“He wants to repeat this exercise, but it is not possible,” Pavlovsky said. He said he believes it is much more complicated now because “Putin has accrued too much informal authority to be passed on to a successor.”  

He says “the system” that Putin has helped shape while in power won’t let him quit. All the various Kremlin factions “will try to make him stay at any price,” fearing otherwise they could lose out.

“Maybe I’m wrong, but in my opinion, a successor is not possible at all,” and “so I think Putin will try to stay, probably by deleting four words from the Constitution. It is not a big correction — a small one.” 

That would  prompt a crisis, Pavlovsky said. Eventually "the system" will cross a red line and prompt a fierce public backlash, he said. Whether that happens in 2024, if Putin continues in power, Pavlovsky would not forecast.

“It is like Russian roulette," he said, "Some people play Russian roulette 10, 20 times and it doesn’t kill them, and it seems like they can play forever.”  All the speculation about whether Putin will go is a useful political distraction for the Kremlin, he adds.

Comedy

The Economist recently bewailed the gagging of comedy in Russia, starting its article with a 1980s joke by the Ukrainian-born comic Yakov Smirnoff: “Many people are surprised to hear that we have comedians in Russia, but they are there. They are dead, but they are there.”

It isn’t that bad nowadays, but The Economist argued political humor has been blunted in Russia compared to the perestroika period of the 1980s and the anything-goes decade of the 1990s. That’s thanks to the television channels’ fear of offending the government, the magazine said.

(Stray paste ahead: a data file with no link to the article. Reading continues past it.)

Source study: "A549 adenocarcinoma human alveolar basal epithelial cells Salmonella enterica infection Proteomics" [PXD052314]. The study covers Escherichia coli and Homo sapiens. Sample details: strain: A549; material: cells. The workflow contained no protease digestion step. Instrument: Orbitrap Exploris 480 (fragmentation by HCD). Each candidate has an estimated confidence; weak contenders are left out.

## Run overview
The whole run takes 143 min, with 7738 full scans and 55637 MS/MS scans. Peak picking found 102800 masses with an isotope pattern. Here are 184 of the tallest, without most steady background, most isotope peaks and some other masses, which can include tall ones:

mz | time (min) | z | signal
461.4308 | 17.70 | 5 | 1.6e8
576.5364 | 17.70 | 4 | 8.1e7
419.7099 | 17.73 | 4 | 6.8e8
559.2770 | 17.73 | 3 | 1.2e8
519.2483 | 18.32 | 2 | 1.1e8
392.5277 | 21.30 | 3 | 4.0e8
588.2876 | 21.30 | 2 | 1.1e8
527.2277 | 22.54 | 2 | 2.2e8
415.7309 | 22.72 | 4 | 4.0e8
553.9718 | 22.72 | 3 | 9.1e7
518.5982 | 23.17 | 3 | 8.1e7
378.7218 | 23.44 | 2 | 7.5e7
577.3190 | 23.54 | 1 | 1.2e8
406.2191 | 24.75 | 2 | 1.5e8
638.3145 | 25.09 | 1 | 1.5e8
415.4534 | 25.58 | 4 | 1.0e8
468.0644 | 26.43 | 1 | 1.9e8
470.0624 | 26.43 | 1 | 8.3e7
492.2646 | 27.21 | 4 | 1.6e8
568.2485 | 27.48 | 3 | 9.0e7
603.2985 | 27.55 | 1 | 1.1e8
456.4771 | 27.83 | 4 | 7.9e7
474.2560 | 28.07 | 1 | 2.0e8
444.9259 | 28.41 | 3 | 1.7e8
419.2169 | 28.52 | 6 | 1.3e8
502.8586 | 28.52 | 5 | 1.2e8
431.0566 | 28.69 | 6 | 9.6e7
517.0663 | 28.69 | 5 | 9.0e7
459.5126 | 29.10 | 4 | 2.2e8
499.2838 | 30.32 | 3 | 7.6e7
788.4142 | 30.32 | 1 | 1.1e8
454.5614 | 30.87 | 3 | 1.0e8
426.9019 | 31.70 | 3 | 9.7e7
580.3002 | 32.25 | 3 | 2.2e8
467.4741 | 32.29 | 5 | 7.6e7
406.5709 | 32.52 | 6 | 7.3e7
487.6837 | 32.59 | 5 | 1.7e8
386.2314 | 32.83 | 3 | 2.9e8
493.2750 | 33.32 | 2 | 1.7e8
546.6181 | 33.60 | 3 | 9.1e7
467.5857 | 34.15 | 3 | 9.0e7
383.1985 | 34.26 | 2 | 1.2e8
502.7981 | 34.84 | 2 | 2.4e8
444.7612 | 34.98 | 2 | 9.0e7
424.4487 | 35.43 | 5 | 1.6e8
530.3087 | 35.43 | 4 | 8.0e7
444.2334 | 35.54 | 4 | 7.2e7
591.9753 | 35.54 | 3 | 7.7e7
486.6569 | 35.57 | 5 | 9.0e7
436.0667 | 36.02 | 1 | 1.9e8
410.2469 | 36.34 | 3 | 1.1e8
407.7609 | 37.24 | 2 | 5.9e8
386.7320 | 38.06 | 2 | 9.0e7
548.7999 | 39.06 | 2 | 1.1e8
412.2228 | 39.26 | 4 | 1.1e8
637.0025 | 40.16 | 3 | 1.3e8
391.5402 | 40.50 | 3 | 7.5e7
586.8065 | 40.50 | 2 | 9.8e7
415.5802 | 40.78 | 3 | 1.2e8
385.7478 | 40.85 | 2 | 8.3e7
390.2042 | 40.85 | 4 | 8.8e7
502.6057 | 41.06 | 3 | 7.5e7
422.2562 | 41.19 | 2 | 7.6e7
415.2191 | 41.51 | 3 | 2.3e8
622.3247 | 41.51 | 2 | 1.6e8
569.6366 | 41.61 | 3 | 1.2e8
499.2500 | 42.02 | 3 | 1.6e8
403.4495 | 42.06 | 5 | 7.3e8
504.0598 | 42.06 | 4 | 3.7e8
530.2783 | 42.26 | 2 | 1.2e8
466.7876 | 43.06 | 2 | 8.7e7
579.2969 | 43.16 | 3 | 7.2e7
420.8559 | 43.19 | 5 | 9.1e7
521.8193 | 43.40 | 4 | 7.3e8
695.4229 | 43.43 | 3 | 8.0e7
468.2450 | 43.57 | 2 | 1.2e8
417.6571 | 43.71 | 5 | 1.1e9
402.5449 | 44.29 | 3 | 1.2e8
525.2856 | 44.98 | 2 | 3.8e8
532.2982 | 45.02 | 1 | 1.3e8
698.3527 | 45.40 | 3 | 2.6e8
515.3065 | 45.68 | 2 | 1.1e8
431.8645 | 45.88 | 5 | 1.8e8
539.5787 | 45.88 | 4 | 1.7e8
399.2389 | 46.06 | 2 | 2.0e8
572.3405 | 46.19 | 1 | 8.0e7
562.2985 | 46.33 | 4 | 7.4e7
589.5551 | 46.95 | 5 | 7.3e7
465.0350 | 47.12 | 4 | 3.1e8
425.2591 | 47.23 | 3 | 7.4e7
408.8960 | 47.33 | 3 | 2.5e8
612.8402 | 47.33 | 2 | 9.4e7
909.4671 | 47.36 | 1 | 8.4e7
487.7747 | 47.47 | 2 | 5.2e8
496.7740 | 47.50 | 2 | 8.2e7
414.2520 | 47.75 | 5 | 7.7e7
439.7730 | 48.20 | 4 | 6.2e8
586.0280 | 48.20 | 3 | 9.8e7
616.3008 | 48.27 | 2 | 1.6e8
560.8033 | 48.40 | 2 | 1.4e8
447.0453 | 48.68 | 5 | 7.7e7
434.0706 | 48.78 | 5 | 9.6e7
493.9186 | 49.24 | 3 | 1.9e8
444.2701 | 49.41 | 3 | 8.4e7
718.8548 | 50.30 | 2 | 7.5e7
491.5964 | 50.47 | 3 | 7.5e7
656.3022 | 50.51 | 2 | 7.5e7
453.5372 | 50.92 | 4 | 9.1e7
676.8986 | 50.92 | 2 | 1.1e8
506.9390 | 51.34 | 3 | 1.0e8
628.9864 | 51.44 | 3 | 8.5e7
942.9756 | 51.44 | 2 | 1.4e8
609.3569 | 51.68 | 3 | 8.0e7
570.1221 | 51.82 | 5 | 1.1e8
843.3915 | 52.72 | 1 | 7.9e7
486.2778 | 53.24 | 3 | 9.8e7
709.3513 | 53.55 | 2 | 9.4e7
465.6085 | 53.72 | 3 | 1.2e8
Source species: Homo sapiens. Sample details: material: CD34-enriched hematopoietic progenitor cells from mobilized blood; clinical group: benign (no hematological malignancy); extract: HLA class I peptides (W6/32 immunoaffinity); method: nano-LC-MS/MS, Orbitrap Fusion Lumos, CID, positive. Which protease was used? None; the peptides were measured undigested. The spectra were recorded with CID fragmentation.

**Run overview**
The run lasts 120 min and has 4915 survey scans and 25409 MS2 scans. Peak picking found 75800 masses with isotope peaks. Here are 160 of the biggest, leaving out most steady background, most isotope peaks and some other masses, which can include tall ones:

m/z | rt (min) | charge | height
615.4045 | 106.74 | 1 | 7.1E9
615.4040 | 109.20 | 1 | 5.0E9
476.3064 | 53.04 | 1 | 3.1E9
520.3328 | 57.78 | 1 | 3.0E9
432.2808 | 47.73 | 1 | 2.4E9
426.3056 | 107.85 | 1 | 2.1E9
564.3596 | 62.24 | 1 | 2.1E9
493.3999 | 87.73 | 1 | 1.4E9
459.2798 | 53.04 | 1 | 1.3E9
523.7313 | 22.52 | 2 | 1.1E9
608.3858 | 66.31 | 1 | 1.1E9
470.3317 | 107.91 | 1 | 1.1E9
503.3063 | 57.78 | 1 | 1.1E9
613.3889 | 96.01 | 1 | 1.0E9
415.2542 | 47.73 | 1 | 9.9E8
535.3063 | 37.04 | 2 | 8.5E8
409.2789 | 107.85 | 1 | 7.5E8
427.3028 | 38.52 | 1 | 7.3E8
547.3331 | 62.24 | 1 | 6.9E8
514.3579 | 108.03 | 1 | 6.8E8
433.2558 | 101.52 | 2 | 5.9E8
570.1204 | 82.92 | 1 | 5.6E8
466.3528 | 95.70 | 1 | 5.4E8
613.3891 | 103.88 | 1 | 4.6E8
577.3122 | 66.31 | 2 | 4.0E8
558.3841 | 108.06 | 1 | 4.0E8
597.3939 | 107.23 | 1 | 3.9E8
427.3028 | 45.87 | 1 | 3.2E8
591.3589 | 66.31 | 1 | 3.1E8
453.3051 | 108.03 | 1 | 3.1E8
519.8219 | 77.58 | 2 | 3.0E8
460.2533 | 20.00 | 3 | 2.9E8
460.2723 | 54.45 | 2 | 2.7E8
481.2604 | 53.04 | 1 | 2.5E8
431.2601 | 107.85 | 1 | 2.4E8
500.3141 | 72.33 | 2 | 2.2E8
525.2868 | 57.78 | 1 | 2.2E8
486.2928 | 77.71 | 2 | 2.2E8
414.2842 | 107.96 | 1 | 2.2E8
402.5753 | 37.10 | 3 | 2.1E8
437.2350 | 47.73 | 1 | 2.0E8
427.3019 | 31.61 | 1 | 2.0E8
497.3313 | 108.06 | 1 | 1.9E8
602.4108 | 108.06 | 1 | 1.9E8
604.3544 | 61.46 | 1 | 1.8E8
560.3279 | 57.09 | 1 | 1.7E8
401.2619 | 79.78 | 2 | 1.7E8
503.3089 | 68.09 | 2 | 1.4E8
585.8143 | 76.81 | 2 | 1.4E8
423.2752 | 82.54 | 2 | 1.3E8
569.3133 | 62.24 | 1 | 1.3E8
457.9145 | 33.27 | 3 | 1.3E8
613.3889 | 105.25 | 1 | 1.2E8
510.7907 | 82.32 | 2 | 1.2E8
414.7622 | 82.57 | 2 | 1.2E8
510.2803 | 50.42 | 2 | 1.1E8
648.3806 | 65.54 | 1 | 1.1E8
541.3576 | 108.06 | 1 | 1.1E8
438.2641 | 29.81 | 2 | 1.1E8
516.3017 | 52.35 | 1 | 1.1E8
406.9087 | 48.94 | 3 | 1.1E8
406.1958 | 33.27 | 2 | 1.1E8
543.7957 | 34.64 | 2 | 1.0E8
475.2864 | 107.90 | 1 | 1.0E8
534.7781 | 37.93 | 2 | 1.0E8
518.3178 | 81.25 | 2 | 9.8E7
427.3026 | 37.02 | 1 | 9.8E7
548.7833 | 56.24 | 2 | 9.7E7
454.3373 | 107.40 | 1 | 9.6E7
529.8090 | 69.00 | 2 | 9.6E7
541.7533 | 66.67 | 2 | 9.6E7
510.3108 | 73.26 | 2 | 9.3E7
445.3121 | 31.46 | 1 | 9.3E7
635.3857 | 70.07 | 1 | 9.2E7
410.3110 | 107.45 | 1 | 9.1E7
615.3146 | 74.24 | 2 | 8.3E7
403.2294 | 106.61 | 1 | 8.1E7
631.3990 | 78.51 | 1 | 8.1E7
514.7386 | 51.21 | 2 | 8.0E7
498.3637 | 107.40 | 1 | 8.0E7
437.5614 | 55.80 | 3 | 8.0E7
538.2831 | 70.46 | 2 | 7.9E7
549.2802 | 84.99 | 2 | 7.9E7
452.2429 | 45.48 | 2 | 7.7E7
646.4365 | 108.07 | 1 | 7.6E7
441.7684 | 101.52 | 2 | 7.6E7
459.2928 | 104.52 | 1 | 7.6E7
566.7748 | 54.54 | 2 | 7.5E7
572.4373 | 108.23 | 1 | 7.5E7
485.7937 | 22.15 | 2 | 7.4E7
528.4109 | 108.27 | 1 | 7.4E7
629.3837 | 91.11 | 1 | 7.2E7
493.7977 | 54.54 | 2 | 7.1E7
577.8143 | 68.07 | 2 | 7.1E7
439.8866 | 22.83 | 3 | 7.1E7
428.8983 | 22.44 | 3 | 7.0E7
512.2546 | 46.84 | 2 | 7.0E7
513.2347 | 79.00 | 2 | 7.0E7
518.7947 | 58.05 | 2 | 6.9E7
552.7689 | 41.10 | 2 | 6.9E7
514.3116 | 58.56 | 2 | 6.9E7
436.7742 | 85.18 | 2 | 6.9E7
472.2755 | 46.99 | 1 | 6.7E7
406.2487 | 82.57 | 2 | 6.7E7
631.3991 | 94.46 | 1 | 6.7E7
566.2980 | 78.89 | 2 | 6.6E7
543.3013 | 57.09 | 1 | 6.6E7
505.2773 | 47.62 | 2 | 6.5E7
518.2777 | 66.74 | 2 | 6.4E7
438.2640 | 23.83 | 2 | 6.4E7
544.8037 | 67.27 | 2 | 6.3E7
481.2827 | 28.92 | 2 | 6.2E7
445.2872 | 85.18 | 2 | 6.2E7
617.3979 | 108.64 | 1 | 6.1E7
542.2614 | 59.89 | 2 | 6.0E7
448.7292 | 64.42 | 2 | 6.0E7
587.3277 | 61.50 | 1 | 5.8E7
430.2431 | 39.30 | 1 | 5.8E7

However, 37-year-old comedian Vyacheslav Vereschaka, a keen student of late-night American comics, especially Jimmy Fallon, and the work of British comics stretching back to Tommy Cooper, disagrees. He says the picture is more complicated than the one The Economist paints.

First, he said, television-based comics are cracking some sharp political jokes. He pointed to a recent broadcast by the long-running Comedy Club program on Russia's TNT-channel, owned by the Kremlin-linked energy giant Gazprom, during which the established comedian Pavel Volya ripped into the government, joking that his quips would no doubt lead to drugs being planted on him by the police or tax inspectors showing up at his door. Maxim Galkin, a performer on state-owned Russia One channel has also not been pulling his punches.

Vereschaka said he doesn’t feel restricted in his stand-up performances.

“I make jokes about Putin and I have routines about politics,” he said. He portrays politicians as drunks.

The bigger question, he added, concerns what audiences want from comics. “Humor is universal but there are also cultural differences,” he said, and the appetite for political humor isn’t as developed in Russia as it is in the U.S. or Britain.

He focuses his routines on his wife and children; he began his comedy career at 14 and his 13-year-old daughter is following in his footsteps with a YouTube channel of her own. People want comedy that connects with their daily lives, he said. Political satire is supplied more by political bloggers either in their blogs or on monologues they post on YouTube. 

Another cultural difference, he said, is how audiences respond to humor.

“Russian audiences aren’t like Western ones, and appreciate jokes by laughing inside rather than guffawing loudly,” he said.

“They will applaud politely to show appreciation of a joke,” although that’s beginning to change with younger Russians, who are more expressive, he said.

The difference can be highly off-putting for visiting foreign comedians.

He recalled that one Irish comic was appalled when the audience sat stony-faced during his routine, and was nonplussed by the polite applause. “What am I doing wrong?” he bewailed.